Touted as the most beautiful and graceful Hindu temple in Indonesia, Prambanan Temple complex is dedicated to the “Trimurtis” – the three great Hindu divinities, Shiva, Vishnu, and Brahma. The behemoth complex with three main temples stands as the magnum opus of Hindu culture of the tenth century. The temple compound sprawling an area of 39.8 hectares has found place in the UNESCO World Heritage Site list.
Magnificent Network of Temples
The complex in its original form contained a total of 240 temples. But now only 18 temples can be found here. This includes eight main temples and eight small temples in the core zone, and two ancillary temples. Many ancillary temples have not been restored.
Shiva Temple located in the middle is the highest temple in the complex. The slim structure soars pointedly to 47-metre-height. A 3-meter high statue of Shiva is placed here. Statues of Rishi Agastya, Ganesha, Parvati and Durga (in the form of ‘Mahisasuramardini’) are also there in the Shiva temple. Shiva is believed to be the most preferred deity here.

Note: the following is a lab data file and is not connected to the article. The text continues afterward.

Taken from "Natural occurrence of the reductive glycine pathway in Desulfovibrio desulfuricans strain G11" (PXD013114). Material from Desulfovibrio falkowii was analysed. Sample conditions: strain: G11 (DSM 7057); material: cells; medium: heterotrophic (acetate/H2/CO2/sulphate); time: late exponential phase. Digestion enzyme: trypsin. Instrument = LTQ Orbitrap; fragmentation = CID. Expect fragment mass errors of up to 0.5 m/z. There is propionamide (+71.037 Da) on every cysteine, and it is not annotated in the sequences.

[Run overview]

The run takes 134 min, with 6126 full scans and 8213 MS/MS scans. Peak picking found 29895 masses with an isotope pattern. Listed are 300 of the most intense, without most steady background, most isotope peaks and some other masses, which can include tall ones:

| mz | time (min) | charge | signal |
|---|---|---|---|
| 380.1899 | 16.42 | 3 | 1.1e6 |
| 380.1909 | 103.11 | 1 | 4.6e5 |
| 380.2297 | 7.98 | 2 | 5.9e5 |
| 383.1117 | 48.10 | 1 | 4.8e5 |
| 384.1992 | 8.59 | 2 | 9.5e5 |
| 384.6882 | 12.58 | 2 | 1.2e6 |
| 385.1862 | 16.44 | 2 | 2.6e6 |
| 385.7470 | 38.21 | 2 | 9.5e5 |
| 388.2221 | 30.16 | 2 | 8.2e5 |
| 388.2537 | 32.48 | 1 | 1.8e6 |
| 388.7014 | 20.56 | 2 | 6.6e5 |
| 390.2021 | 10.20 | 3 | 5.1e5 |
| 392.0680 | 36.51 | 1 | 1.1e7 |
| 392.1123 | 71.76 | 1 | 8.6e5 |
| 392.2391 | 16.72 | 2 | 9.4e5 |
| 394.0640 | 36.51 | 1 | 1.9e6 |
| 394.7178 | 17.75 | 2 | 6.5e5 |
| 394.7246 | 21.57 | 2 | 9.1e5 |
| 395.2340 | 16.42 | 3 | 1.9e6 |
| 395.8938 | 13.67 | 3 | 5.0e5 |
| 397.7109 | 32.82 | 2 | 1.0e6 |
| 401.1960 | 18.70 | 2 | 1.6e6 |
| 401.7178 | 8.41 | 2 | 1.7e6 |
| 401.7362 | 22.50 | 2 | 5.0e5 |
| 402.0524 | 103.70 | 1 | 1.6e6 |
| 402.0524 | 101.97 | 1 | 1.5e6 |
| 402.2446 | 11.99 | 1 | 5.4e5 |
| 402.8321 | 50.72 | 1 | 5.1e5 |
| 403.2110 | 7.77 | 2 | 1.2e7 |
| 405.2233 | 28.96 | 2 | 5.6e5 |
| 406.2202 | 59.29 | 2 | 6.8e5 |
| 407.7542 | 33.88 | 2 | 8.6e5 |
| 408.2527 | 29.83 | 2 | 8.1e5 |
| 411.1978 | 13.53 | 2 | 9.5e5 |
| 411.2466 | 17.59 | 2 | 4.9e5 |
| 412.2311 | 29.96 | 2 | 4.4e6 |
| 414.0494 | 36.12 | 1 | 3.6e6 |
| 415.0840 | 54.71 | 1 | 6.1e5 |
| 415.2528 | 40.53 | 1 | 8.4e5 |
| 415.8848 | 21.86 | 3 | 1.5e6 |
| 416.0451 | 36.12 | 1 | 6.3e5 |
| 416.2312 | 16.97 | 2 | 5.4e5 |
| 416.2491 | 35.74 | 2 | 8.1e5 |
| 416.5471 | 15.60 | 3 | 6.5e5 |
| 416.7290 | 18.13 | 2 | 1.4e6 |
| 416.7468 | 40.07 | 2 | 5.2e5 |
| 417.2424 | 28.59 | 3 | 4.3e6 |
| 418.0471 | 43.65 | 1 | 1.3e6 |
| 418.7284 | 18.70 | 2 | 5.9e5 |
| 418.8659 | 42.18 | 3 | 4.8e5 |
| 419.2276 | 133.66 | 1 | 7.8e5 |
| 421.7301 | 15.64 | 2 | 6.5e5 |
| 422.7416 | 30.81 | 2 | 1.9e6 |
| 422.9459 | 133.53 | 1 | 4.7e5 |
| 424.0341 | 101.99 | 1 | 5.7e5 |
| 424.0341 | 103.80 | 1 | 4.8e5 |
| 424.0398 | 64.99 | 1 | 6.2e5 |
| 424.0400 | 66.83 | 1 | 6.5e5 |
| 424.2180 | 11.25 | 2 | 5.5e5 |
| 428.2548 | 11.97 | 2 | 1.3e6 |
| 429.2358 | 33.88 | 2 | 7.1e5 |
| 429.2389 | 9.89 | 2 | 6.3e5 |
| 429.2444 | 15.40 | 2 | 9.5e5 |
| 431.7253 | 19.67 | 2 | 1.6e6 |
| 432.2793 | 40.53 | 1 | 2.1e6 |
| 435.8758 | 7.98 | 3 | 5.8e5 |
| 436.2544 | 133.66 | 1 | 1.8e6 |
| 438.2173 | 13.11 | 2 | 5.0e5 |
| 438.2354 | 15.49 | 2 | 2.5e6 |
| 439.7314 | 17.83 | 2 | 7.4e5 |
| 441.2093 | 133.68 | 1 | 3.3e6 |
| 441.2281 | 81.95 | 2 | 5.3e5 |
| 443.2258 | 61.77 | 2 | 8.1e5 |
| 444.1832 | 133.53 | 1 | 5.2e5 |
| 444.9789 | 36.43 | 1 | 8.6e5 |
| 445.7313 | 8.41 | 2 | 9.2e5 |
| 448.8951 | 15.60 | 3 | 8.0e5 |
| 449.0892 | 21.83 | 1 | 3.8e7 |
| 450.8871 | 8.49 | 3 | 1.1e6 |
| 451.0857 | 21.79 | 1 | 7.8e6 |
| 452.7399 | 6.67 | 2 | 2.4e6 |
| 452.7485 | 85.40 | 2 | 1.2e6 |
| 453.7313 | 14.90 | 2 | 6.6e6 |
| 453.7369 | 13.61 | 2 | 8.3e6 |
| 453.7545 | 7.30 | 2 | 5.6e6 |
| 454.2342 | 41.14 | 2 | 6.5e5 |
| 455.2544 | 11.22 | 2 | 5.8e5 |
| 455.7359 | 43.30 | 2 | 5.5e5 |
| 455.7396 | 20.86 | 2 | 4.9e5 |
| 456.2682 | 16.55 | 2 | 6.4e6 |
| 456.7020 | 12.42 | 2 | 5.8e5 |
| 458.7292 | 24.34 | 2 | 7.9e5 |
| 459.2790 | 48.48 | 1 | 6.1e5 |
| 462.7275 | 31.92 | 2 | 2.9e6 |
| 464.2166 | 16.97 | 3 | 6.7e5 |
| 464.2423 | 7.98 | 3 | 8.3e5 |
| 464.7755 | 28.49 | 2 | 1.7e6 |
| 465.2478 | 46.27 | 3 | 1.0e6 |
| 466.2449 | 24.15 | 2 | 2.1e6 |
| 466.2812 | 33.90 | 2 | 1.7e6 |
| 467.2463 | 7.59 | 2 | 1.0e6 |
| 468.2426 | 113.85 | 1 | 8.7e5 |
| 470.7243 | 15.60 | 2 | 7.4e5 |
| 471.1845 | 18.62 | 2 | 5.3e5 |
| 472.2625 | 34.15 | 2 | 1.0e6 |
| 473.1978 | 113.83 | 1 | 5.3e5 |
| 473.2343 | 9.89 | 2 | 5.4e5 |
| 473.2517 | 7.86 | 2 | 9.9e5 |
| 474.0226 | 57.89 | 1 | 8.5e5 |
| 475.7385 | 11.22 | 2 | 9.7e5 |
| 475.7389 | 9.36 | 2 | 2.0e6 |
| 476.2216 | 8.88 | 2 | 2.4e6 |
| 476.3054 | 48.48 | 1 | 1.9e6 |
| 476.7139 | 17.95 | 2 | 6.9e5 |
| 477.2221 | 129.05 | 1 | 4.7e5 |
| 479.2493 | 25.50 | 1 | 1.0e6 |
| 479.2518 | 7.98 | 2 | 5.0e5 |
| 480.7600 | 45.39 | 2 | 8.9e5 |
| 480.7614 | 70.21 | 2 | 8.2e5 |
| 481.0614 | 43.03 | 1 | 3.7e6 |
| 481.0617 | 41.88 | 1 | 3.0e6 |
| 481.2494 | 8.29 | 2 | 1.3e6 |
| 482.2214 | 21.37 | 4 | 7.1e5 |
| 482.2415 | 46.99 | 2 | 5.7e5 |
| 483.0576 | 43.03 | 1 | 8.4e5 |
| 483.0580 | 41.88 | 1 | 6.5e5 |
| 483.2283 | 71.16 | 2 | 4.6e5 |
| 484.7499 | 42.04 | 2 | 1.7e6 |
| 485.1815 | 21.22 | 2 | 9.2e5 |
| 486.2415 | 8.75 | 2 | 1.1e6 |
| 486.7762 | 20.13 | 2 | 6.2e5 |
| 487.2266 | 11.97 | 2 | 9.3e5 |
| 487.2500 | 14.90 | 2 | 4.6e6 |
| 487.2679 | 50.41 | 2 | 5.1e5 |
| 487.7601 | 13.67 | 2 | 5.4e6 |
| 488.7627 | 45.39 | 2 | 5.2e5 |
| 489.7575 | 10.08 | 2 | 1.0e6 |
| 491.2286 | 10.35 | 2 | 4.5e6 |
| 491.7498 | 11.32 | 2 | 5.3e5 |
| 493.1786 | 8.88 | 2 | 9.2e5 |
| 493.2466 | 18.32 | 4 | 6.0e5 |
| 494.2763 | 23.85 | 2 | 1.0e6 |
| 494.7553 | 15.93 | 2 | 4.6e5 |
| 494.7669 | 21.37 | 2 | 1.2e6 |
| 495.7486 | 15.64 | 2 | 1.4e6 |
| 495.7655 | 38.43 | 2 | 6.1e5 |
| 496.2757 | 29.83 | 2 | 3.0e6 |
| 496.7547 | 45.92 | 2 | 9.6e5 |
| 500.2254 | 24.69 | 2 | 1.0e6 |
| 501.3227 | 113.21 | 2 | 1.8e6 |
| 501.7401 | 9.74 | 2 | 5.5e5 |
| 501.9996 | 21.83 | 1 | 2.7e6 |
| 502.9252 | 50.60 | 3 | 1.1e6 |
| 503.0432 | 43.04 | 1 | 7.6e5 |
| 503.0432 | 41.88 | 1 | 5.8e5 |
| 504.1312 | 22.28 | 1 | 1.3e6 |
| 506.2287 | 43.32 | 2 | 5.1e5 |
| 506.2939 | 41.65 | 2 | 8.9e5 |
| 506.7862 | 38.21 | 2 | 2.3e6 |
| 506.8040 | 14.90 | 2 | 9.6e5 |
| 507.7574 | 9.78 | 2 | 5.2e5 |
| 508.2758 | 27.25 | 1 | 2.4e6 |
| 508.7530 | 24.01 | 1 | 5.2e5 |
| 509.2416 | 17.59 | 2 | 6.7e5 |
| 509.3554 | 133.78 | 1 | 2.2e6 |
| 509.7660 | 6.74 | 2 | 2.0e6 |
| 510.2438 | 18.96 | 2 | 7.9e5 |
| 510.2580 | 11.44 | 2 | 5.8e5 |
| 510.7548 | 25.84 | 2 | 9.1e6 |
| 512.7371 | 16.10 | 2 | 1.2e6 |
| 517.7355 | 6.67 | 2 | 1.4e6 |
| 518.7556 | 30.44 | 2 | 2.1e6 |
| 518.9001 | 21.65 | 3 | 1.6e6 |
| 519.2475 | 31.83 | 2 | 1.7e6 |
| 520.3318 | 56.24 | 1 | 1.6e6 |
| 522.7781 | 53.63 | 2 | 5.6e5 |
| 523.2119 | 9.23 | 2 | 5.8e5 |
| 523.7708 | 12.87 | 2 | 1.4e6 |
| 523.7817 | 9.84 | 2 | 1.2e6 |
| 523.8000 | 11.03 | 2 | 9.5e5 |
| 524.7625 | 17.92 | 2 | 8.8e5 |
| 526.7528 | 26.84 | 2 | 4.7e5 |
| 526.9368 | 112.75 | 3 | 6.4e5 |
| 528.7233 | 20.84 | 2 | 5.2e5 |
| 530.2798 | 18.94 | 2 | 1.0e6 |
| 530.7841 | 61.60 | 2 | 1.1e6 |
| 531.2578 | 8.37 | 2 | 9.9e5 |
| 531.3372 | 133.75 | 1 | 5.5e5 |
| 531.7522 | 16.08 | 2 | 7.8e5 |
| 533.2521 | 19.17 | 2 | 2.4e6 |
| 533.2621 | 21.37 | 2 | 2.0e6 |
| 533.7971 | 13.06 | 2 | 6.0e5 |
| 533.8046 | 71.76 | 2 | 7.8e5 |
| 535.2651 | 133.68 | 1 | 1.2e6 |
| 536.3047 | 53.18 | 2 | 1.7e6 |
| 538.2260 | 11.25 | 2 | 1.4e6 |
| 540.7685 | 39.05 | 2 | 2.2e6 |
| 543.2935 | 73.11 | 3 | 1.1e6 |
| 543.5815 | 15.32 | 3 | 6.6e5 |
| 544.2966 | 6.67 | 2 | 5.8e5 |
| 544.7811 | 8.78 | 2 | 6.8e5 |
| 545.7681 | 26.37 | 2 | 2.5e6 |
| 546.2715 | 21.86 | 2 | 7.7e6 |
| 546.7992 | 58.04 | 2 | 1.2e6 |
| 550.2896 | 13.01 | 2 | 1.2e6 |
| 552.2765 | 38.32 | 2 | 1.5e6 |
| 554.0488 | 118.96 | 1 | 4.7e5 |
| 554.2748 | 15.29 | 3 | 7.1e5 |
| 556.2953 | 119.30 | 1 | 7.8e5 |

Vishnu temple is to the north of Shiva temple and Brahma temple is located to the south of Shiva temple. Each of these main temples has accompanying temples facing to the west, dedicated to the divine animals that serve these deities: one each for Nandini (Shiva’s bull), Hamsa or Swan (Brahma’s vehicle) and Garuda (Mythical bird that is the mount of lord Vishnu). The temples are adorned with carvings and figurines depicting the epic of the Ramayana.
A Bit of History
The temple in the Prambanan archaeological park was built around the year 850 BC by Rakai Pikatan, a Hindu prince from Sanjaya Dynasty. The temple compound was expanded by Balitung Maha Sambu , during the kingdom of Mataram Medang. After the Mataram dynasty’s move to East Java, the complex remained largely abandoned from the 10th century. A major earthquake in the 16th century is believed to cause major damage to the temples here.
In 1811, a surveyor named Colin Mackenzie working for Sir Thomas Stamford Raffles happened to discover the ruins of Prambanan. But no serious excavations followed till 1918. Namesake excavations and surveys during the period only facilitated looting. Proper restoration work began in the 1930 and continues till date.
The temple compound is one of the biggest in Southeast Asia, and attracts thousands of tourists from all over the globe.